We all have groups or players that we admire and want to emulate; people who define the type of musician we want to be. The Empire Brass—and more specifically the “old” Empire Brass (to which I respectfully refer as “the Sam years”)—is on my aspiration list. The group always sounds phenomenal and were really pushing the envelope of what people thought a brass quintet could do at the time. And Sam Pilafian, with whom I was fortunate enough to study at Arizona State, is a musician whose career and life in music is one I hope to model in a small way.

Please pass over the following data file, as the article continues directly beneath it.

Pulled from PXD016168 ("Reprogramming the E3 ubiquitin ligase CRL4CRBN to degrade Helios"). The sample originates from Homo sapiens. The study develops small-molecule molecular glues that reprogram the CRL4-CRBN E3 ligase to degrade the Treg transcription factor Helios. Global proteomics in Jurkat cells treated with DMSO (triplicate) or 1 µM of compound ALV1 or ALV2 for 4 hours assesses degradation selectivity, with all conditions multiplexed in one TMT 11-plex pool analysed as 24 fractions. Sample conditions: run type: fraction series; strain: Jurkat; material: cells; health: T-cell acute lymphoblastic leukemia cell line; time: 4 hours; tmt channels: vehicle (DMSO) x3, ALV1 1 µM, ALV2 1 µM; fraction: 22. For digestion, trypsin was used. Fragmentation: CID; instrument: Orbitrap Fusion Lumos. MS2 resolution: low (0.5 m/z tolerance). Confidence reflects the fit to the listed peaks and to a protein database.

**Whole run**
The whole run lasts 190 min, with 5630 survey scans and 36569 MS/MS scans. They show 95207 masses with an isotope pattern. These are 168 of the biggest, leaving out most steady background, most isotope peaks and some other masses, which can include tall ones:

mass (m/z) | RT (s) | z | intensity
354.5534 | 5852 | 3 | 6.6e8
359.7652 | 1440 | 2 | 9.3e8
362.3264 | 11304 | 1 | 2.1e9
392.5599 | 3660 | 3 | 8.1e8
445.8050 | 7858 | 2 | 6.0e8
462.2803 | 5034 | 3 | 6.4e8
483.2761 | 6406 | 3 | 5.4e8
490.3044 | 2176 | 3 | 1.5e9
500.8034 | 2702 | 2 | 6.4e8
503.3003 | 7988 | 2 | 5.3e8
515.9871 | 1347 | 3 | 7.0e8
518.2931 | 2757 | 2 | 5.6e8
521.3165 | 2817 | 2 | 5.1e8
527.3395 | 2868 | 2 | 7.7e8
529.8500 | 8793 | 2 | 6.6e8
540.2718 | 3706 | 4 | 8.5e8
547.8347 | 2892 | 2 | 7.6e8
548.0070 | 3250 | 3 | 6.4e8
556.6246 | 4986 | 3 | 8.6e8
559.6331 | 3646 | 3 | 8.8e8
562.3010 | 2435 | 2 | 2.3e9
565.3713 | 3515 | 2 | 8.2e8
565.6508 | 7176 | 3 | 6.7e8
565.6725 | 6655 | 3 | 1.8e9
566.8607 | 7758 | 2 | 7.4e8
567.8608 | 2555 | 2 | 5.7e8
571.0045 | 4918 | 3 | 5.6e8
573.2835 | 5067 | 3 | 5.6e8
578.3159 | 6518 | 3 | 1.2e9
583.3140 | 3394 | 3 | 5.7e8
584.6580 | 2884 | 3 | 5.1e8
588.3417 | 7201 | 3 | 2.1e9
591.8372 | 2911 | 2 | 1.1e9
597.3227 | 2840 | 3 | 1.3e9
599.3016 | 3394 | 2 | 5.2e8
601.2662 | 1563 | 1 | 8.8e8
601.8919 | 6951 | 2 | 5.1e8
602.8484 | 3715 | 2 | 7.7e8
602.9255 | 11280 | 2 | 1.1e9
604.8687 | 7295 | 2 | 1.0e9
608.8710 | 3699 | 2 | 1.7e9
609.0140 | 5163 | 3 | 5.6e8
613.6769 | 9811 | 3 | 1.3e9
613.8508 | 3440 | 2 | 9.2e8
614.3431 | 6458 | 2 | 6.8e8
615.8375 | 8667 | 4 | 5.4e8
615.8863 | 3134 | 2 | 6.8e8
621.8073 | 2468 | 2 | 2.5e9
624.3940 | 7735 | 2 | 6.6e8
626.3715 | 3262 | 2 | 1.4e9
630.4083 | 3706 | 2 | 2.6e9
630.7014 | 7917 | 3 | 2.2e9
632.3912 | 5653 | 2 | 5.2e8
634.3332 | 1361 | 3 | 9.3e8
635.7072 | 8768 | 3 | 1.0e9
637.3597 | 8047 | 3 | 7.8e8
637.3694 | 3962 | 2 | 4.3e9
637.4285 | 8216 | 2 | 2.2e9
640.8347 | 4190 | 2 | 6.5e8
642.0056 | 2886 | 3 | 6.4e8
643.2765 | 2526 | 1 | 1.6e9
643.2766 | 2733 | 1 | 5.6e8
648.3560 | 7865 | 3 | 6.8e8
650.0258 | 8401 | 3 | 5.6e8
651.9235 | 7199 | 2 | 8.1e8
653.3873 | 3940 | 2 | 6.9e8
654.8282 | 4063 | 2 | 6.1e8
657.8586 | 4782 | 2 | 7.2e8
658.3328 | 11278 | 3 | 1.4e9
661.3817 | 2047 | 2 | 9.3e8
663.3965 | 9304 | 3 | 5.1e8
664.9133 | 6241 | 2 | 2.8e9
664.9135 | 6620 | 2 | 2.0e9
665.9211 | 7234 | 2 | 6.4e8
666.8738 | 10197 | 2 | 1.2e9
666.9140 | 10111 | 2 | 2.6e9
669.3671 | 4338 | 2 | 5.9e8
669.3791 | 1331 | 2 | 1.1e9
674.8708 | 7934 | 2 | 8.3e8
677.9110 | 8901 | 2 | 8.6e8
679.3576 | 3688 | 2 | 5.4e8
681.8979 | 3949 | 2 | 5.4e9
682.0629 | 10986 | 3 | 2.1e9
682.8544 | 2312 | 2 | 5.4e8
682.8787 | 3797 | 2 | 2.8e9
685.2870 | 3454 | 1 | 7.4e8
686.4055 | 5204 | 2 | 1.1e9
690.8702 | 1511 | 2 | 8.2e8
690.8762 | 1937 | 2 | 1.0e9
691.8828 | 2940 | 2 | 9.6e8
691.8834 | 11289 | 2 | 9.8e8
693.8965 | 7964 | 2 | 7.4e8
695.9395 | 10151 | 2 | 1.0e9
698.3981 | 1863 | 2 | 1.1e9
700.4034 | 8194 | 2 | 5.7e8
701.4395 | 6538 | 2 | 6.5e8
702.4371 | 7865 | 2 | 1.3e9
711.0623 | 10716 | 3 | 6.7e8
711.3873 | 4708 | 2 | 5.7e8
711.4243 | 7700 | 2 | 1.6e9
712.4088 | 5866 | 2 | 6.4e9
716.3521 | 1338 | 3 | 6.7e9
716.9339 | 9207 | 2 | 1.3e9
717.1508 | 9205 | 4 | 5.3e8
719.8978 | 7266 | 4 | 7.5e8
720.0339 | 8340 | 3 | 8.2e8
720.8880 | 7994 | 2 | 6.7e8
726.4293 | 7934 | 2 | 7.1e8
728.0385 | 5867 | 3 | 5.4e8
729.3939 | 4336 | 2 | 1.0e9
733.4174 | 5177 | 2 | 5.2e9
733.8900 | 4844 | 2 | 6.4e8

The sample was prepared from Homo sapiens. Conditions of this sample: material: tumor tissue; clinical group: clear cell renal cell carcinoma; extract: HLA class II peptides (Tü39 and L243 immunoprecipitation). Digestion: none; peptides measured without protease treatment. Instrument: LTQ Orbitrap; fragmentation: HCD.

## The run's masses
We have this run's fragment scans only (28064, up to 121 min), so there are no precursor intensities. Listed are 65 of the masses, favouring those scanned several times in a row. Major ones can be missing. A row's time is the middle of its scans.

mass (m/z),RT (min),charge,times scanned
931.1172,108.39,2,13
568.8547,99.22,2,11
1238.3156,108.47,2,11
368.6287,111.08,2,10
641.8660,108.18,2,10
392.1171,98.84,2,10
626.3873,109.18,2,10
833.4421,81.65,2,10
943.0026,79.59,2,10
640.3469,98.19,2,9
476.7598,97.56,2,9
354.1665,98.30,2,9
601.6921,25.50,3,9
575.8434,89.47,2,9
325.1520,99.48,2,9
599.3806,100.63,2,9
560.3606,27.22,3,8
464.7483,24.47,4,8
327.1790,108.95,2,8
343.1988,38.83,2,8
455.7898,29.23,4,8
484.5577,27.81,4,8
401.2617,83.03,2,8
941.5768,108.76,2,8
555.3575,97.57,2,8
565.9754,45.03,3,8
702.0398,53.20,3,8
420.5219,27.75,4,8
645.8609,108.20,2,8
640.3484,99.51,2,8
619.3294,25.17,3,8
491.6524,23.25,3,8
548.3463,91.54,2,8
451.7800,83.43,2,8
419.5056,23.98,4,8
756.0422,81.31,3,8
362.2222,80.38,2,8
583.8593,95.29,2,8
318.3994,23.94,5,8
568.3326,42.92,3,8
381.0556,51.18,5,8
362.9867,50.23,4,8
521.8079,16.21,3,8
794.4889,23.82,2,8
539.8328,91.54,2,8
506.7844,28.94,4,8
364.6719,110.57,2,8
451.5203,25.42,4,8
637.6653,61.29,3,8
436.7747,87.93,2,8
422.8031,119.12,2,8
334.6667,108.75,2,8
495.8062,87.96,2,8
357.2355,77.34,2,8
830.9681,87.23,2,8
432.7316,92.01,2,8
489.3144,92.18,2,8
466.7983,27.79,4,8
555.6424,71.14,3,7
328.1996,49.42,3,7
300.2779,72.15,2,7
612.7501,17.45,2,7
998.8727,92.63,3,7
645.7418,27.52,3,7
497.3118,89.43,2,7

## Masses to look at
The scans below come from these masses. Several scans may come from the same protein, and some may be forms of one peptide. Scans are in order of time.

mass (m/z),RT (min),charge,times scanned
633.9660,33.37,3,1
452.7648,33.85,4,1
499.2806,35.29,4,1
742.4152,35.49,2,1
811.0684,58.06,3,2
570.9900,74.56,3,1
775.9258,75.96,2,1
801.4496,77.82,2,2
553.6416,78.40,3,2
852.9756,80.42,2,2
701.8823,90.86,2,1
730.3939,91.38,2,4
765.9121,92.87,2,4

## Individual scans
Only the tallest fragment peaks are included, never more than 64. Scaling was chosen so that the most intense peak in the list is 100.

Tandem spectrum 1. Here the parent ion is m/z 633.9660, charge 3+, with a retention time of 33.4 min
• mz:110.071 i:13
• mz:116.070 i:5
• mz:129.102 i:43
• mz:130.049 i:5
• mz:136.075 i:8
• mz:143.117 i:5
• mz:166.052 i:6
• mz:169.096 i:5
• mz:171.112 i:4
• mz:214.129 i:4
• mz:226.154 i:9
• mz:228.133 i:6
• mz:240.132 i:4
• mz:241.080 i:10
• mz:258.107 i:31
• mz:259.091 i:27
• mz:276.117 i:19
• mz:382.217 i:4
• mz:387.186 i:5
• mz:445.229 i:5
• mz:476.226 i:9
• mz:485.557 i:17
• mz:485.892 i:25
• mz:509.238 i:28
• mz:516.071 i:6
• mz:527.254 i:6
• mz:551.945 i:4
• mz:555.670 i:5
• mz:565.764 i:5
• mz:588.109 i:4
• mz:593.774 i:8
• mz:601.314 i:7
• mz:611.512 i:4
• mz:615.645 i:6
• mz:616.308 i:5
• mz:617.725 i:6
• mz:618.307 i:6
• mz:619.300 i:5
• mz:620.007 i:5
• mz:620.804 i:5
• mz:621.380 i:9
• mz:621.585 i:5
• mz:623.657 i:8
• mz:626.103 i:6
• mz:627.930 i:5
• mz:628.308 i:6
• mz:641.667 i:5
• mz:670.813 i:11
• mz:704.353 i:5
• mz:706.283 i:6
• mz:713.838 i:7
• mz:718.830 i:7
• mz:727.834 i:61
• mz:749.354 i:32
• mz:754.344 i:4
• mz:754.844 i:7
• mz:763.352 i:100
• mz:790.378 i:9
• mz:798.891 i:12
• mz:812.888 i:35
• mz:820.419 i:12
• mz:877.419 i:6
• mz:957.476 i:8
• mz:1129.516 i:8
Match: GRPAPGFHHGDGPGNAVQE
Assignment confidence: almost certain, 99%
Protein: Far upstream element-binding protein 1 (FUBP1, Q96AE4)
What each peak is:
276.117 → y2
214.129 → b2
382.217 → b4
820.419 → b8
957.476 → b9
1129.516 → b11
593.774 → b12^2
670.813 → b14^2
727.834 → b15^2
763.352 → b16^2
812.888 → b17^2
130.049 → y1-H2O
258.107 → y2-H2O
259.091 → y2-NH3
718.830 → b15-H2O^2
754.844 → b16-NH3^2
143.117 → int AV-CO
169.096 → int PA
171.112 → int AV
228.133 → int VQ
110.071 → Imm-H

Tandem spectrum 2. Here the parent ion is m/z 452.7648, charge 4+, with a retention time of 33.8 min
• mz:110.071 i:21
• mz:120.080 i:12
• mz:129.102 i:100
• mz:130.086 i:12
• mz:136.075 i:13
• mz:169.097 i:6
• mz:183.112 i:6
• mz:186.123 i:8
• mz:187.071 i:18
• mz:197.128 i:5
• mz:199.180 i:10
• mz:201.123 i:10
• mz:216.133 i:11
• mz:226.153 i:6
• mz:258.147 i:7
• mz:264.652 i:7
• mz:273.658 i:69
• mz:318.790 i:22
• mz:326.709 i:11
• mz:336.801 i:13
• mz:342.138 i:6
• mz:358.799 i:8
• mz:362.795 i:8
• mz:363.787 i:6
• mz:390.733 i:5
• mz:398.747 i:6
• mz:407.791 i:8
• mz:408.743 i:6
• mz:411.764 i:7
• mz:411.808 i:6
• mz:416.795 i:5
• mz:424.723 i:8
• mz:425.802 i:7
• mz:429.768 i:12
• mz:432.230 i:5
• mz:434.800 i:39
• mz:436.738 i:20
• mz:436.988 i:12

But even if I lived Sam Pilafian’s life down to a tee, or if I could recreate the Empire Brass of all those years ago, the result would not be the same. Because I would just be doing what they already did. Empire Brass became famous by being singular in their ability and style, not by copying groups that came before them.
If the saying traditionally goes, “Good artists borrow; great artists steal,” I would like to go further and say this: People who play music repeat what has already been done; true musicians create what has not yet been heard.
Whether you are commissioning new works or playing music by Beethoven, you can still create (or re-create, perhaps) music in such a way that makes it totally yours. If you make your own niche in the world, you have cornered the market on a product that only you can deliver.